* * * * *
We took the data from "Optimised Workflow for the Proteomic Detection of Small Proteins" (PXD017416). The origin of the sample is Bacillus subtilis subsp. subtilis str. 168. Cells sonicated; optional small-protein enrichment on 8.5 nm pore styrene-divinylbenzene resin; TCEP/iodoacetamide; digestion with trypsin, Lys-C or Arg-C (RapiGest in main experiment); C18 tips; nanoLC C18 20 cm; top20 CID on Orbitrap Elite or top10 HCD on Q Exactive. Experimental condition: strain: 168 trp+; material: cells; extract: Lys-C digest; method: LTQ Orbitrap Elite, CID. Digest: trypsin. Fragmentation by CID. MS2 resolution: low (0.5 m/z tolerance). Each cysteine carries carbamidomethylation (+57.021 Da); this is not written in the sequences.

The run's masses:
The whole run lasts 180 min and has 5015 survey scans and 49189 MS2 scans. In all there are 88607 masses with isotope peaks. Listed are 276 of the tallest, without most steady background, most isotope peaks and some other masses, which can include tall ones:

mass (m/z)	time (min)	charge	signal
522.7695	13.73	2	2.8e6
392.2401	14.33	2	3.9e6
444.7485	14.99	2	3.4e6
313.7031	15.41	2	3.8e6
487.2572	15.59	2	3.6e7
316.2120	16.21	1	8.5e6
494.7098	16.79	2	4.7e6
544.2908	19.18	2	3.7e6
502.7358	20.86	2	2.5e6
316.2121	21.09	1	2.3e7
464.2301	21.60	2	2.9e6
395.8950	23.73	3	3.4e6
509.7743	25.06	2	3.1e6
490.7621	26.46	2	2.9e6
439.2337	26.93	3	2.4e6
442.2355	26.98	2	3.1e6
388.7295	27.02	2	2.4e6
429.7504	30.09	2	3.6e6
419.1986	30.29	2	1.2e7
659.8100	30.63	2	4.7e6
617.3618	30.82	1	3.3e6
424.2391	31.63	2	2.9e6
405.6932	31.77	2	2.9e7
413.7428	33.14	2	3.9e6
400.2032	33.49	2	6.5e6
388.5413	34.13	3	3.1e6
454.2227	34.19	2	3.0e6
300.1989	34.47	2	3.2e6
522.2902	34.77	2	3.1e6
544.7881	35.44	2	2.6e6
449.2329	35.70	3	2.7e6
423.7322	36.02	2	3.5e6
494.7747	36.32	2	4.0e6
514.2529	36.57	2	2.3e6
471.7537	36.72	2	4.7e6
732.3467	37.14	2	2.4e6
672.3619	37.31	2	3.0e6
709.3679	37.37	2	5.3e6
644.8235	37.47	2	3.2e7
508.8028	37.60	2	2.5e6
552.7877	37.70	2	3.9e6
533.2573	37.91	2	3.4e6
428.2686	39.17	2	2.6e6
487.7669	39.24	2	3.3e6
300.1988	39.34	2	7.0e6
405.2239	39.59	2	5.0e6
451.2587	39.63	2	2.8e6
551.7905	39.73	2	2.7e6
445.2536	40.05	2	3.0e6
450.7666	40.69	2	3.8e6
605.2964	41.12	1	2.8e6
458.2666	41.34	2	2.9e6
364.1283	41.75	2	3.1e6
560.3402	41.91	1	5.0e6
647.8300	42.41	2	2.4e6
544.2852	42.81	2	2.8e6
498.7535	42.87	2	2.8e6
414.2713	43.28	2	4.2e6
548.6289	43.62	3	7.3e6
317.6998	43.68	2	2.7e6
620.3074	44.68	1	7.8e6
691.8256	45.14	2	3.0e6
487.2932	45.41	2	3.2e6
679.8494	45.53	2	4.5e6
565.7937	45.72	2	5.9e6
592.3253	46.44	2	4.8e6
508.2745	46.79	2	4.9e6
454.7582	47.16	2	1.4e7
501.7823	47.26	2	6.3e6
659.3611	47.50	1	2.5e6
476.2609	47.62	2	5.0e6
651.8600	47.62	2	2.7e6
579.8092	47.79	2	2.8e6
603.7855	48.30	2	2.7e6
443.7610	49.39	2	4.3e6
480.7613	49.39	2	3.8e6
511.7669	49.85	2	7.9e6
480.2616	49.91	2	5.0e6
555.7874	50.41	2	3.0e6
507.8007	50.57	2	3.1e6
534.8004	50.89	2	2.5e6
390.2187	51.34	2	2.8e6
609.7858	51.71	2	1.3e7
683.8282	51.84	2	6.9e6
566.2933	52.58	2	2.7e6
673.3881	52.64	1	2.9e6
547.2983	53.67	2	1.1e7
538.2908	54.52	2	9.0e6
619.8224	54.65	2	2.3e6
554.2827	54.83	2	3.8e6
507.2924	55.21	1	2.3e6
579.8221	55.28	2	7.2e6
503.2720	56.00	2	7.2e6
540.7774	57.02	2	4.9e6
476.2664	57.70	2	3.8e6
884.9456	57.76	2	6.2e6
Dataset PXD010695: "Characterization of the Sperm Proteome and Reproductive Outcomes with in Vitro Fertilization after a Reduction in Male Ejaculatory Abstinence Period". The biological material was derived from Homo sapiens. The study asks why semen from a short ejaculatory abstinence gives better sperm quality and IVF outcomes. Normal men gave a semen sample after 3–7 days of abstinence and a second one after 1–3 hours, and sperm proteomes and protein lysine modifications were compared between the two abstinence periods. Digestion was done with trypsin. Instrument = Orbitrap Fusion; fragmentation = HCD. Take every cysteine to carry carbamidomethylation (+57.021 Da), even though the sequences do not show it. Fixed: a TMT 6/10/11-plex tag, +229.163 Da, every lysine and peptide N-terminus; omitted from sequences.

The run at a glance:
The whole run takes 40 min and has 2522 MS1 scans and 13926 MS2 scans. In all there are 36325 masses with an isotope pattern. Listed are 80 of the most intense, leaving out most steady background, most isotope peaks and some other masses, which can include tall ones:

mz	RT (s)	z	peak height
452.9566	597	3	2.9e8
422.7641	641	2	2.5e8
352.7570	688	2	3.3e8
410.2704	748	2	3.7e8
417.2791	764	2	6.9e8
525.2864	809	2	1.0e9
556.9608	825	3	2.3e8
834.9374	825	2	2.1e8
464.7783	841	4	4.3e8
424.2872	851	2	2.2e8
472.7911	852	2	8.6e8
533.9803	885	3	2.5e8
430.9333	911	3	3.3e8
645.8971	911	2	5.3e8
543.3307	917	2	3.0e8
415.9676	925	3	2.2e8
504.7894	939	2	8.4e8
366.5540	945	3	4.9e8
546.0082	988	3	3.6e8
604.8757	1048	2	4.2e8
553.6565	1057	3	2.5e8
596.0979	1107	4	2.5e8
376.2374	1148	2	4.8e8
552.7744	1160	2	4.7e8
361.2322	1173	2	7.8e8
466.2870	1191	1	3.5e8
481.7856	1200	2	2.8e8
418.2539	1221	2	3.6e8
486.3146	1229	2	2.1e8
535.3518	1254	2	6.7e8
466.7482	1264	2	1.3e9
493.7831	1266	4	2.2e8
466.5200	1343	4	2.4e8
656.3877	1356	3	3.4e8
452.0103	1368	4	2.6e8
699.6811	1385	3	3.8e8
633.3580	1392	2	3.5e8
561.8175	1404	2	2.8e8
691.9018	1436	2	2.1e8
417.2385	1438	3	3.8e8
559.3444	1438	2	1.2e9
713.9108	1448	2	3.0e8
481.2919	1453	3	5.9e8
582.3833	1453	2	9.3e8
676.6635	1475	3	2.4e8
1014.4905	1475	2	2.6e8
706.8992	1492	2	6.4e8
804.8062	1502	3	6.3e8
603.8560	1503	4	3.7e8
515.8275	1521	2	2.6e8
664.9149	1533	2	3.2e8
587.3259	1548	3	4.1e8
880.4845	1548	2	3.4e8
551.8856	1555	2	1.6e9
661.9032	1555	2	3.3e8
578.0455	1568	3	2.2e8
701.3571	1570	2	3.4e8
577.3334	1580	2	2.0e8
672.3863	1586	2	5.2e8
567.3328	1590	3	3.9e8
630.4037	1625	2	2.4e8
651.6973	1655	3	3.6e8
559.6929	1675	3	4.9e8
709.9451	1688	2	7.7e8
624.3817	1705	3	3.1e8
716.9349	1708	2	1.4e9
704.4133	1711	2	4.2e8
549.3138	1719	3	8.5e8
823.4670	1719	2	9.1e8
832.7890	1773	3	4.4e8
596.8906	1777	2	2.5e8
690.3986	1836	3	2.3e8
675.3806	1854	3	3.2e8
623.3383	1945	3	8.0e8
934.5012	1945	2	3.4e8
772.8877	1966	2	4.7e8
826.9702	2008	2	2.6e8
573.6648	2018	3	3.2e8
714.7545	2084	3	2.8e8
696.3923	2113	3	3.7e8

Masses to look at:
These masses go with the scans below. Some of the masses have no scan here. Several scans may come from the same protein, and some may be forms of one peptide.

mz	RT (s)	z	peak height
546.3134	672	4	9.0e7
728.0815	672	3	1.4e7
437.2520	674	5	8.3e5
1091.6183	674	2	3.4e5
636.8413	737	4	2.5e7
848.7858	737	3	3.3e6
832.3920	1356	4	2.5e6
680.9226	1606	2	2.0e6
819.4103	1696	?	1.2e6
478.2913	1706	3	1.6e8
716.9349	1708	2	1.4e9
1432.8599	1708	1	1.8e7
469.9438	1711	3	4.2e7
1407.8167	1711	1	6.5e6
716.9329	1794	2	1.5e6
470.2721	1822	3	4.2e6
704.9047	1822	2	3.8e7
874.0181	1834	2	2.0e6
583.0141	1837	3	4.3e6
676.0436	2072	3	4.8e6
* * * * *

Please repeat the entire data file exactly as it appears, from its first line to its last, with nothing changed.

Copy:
We took the data from "Optimised Workflow for the Proteomic Detection of Small Proteins" (PXD017416). The origin of the sample is Bacillus subtilis subsp. subtilis str. 168. Cells sonicated; optional small-protein enrichment on 8.5 nm pore styrene-divinylbenzene resin; TCEP/iodoacetamide; digestion with trypsin, Lys-C or Arg-C (RapiGest in main experiment); C18 tips; nanoLC C18 20 cm; top20 CID on Orbitrap Elite or top10 HCD on Q Exactive. Experimental condition: strain: 168 trp+; material: cells; extract: Lys-C digest; method: LTQ Orbitrap Elite, CID. Digest: trypsin. Fragmentation by CID. MS2 resolution: low (0.5 m/z tolerance). Each cysteine carries carbamidomethylation (+57.021 Da); this is not written in the sequences.

The run's masses:
The whole run lasts 180 min and has 5015 survey scans and 49189 MS2 scans. In all there are 88607 masses with isotope peaks. Listed are 276 of the tallest, without most steady background, most isotope peaks and some other masses, which can include tall ones:

mass (m/z)	time (min)	charge	signal
522.7695	13.73	2	2.8e6
392.2401	14.33	2	3.9e6
444.7485	14.99	2	3.4e6
313.7031	15.41	2	3.8e6
487.2572	15.59	2	3.6e7
316.2120	16.21	1	8.5e6
494.7098	16.79	2	4.7e6
544.2908	19.18	2	3.7e6
502.7358	20.86	2	2.5e6
316.2121	21.09	1	2.3e7
464.2301	21.60	2	2.9e6
395.8950	23.73	3	3.4e6
509.7743	25.06	2	3.1e6
490.7621	26.46	2	2.9e6
439.2337	26.93	3	2.4e6
442.2355	26.98	2	3.1e6
388.7295	27.02	2	2.4e6
429.7504	30.09	2	3.6e6
419.1986	30.29	2	1.2e7
659.8100	30.63	2	4.7e6
617.3618	30.82	1	3.3e6
424.2391	31.63	2	2.9e6
405.6932	31.77	2	2.9e7
413.7428	33.14	2	3.9e6
400.2032	33.49	2	6.5e6
388.5413	34.13	3	3.1e6
454.2227	34.19	2	3.0e6
300.1989	34.47	2	3.2e6
522.2902	34.77	2	3.1e6
544.7881	35.44	2	2.6e6
449.2329	35.70	3	2.7e6
423.7322	36.02	2	3.5e6
494.7747	36.32	2	4.0e6
514.2529	36.57	2	2.3e6
471.7537	36.72	2	4.7e6
732.3467	37.14	2	2.4e6
672.3619	37.31	2	3.0e6
709.3679	37.37	2	5.3e6
644.8235	37.47	2	3.2e7
508.8028	37.60	2	2.5e6
552.7877	37.70	2	3.9e6
533.2573	37.91	2	3.4e6
428.2686	39.17	2	2.6e6
487.7669	39.24	2	3.3e6
300.1988	39.34	2	7.0e6
405.2239	39.59	2	5.0e6
451.2587	39.63	2	2.8e6
551.7905	39.73	2	2.7e6
445.2536	40.05	2	3.0e6
450.7666	40.69	2	3.8e6
605.2964	41.12	1	2.8e6
458.2666	41.34	2	2.9e6
364.1283	41.75	2	3.1e6
560.3402	41.91	1	5.0e6
647.8300	42.41	2	2.4e6
544.2852	42.81	2	2.8e6
498.7535	42.87	2	2.8e6
414.2713	43.28	2	4.2e6
548.6289	43.62	3	7.3e6
317.6998	43.68	2	2.7e6
620.3074	44.68	1	7.8e6
691.8256	45.14	2	3.0e6
487.2932	45.41	2	3.2e6
679.8494	45.53	2	4.5e6
565.7937	45.72	2	5.9e6
592.3253	46.44	2	4.8e6
508.2745	46.79	2	4.9e6
454.7582	47.16	2	1.4e7
501.7823	47.26	2	6.3e6
659.3611	47.50	1	2.5e6
476.2609	47.62	2	5.0e6
651.8600	47.62	2	2.7e6
579.8092	47.79	2	2.8e6
603.7855	48.30	2	2.7e6
443.7610	49.39	2	4.3e6
480.7613	49.39	2	3.8e6
511.7669	49.85	2	7.9e6
480.2616	49.91	2	5.0e6
555.7874	50.41	2	3.0e6
507.8007	50.57	2	3.1e6
534.8004	50.89	2	2.5e6
390.2187	51.34	2	2.8e6
609.7858	51.71	2	1.3e7
683.8282	51.84	2	6.9e6
566.2933	52.58	2	2.7e6
673.3881	52.64	1	2.9e6
547.2983	53.67	2	1.1e7
538.2908	54.52	2	9.0e6
619.8224	54.65	2	2.3e6
554.2827	54.83	2	3.8e6
507.2924	55.21	1	2.3e6
579.8221	55.28	2	7.2e6
503.2720	56.00	2	7.2e6
540.7774	57.02	2	4.9e6
476.2664	57.70	2	3.8e6
884.9456	57.76	2	6.2e6
Dataset PXD010695: "Characterization of the Sperm Proteome and Reproductive Outcomes with in Vitro Fertilization after a Reduction in Male Ejaculatory Abstinence Period". The biological material was derived from Homo sapiens. The study asks why semen from a short ejaculatory abstinence gives better sperm quality and IVF outcomes. Normal men gave a semen sample after 3–7 days of abstinence and a second one after 1–3 hours, and sperm proteomes and protein lysine modifications were compared between the two abstinence periods. Digestion was done with trypsin. Instrument = Orbitrap Fusion; fragmentation = HCD. Take every cysteine to carry carbamidomethylation (+57.021 Da), even though the sequences do not show it. Fixed: a TMT 6/10/11-plex tag, +229.163 Da, every lysine and peptide N-terminus; omitted from sequences.

The run at a glance:
The whole run takes 40 min and has 2522 MS1 scans and 13926 MS2 scans. In all there are 36325 masses with an isotope pattern. Listed are 80 of the most intense, leaving out most steady background, most isotope peaks and some other masses, which can include tall ones:

mz	RT (s)	z	peak height
452.9566	597	3	2.9e8
422.7641	641	2	2.5e8
352.7570	688	2	3.3e8
410.2704	748	2	3.7e8
417.2791	764	2	6.9e8
525.2864	809	2	1.0e9
556.9608	825	3	2.3e8
834.9374	825	2	2.1e8
464.7783	841	4	4.3e8
424.2872	851	2	2.2e8
472.7911	852	2	8.6e8
533.9803	885	3	2.5e8
430.9333	911	3	3.3e8
645.8971	911	2	5.3e8
543.3307	917	2	3.0e8
415.9676	925	3	2.2e8
504.7894	939	2	8.4e8
366.5540	945	3	4.9e8
546.0082	988	3	3.6e8
604.8757	1048	2	4.2e8
553.6565	1057	3	2.5e8
596.0979	1107	4	2.5e8
376.2374	1148	2	4.8e8
552.7744	1160	2	4.7e8
361.2322	1173	2	7.8e8
466.2870	1191	1	3.5e8
481.7856	1200	2	2.8e8
418.2539	1221	2	3.6e8
486.3146	1229	2	2.1e8
535.3518	1254	2	6.7e8
466.7482	1264	2	1.3e9
493.7831	1266	4	2.2e8
466.5200	1343	4	2.4e8
656.3877	1356	3	3.4e8
452.0103	1368	4	2.6e8
699.6811	1385	3	3.8e8
633.3580	1392	2	3.5e8
561.8175	1404	2	2.8e8
691.9018	1436	2	2.1e8
417.2385	1438	3	3.8e8
559.3444	1438	2	1.2e9
713.9108	1448	2	3.0e8
481.2919	1453	3	5.9e8
582.3833	1453	2	9.3e8
676.6635	1475	3	2.4e8
1014.4905	1475	2	2.6e8
706.8992	1492	2	6.4e8
804.8062	1502	3	6.3e8
603.8560	1503	4	3.7e8
515.8275	1521	2	2.6e8
664.9149	1533	2	3.2e8
587.3259	1548	3	4.1e8
880.4845	1548	2	3.4e8
551.8856	1555	2	1.6e9
661.9032	1555	2	3.3e8
578.0455	1568	3	2.2e8
701.3571	1570	2	3.4e8
577.3334	1580	2	2.0e8
672.3863	1586	2	5.2e8
567.3328	1590	3	3.9e8
630.4037	1625	2	2.4e8
651.6973	1655	3	3.6e8
559.6929	1675	3	4.9e8
709.9451	1688	2	7.7e8
624.3817	1705	3	3.1e8
716.9349	1708	2	1.4e9
704.4133	1711	2	4.2e8
549.3138	1719	3	8.5e8
823.4670	1719	2	9.1e8
832.7890	1773	3	4.4e8
596.8906	1777	2	2.5e8
690.3986	1836	3	2.3e8
675.3806	1854	3	3.2e8
623.3383	1945	3	8.0e8
934.5012	1945	2	3.4e8
772.8877	1966	2	4.7e8
826.9702	2008	2	2.6e8
573.6648	2018	3	3.2e8
714.7545	2084	3	2.8e8
696.3923	2113	3	3.7e8

Masses to look at:
These masses go with the scans below. Some of the masses have no scan here. Several scans may come from the same protein, and some may be forms of one peptide.

mz	RT (s)	z	peak height
546.3134	672	4	9.0e7
728.0815	672	3	1.4e7
437.2520	674	5	8.3e5
1091.6183	674	2	3.4e5
636.8413	737	4	2.5e7
848.7858	737	3	3.3e6
832.3920	1356	4	2.5e6
680.9226	1606	2	2.0e6
819.4103	1696	?	1.2e6
478.2913	1706	3	1.6e8
716.9349	1708	2	1.4e9
1432.8599	1708	1	1.8e7
469.9438	1711	3	4.2e7
1407.8167	1711	1	6.5e6
716.9329	1794	2	1.5e6
470.2721	1822	3	4.2e6
704.9047	1822	2	3.8e7
874.0181	1834	2	2.0e6
583.0141	1837	3	4.3e6
676.0436	2072	3	4.8e6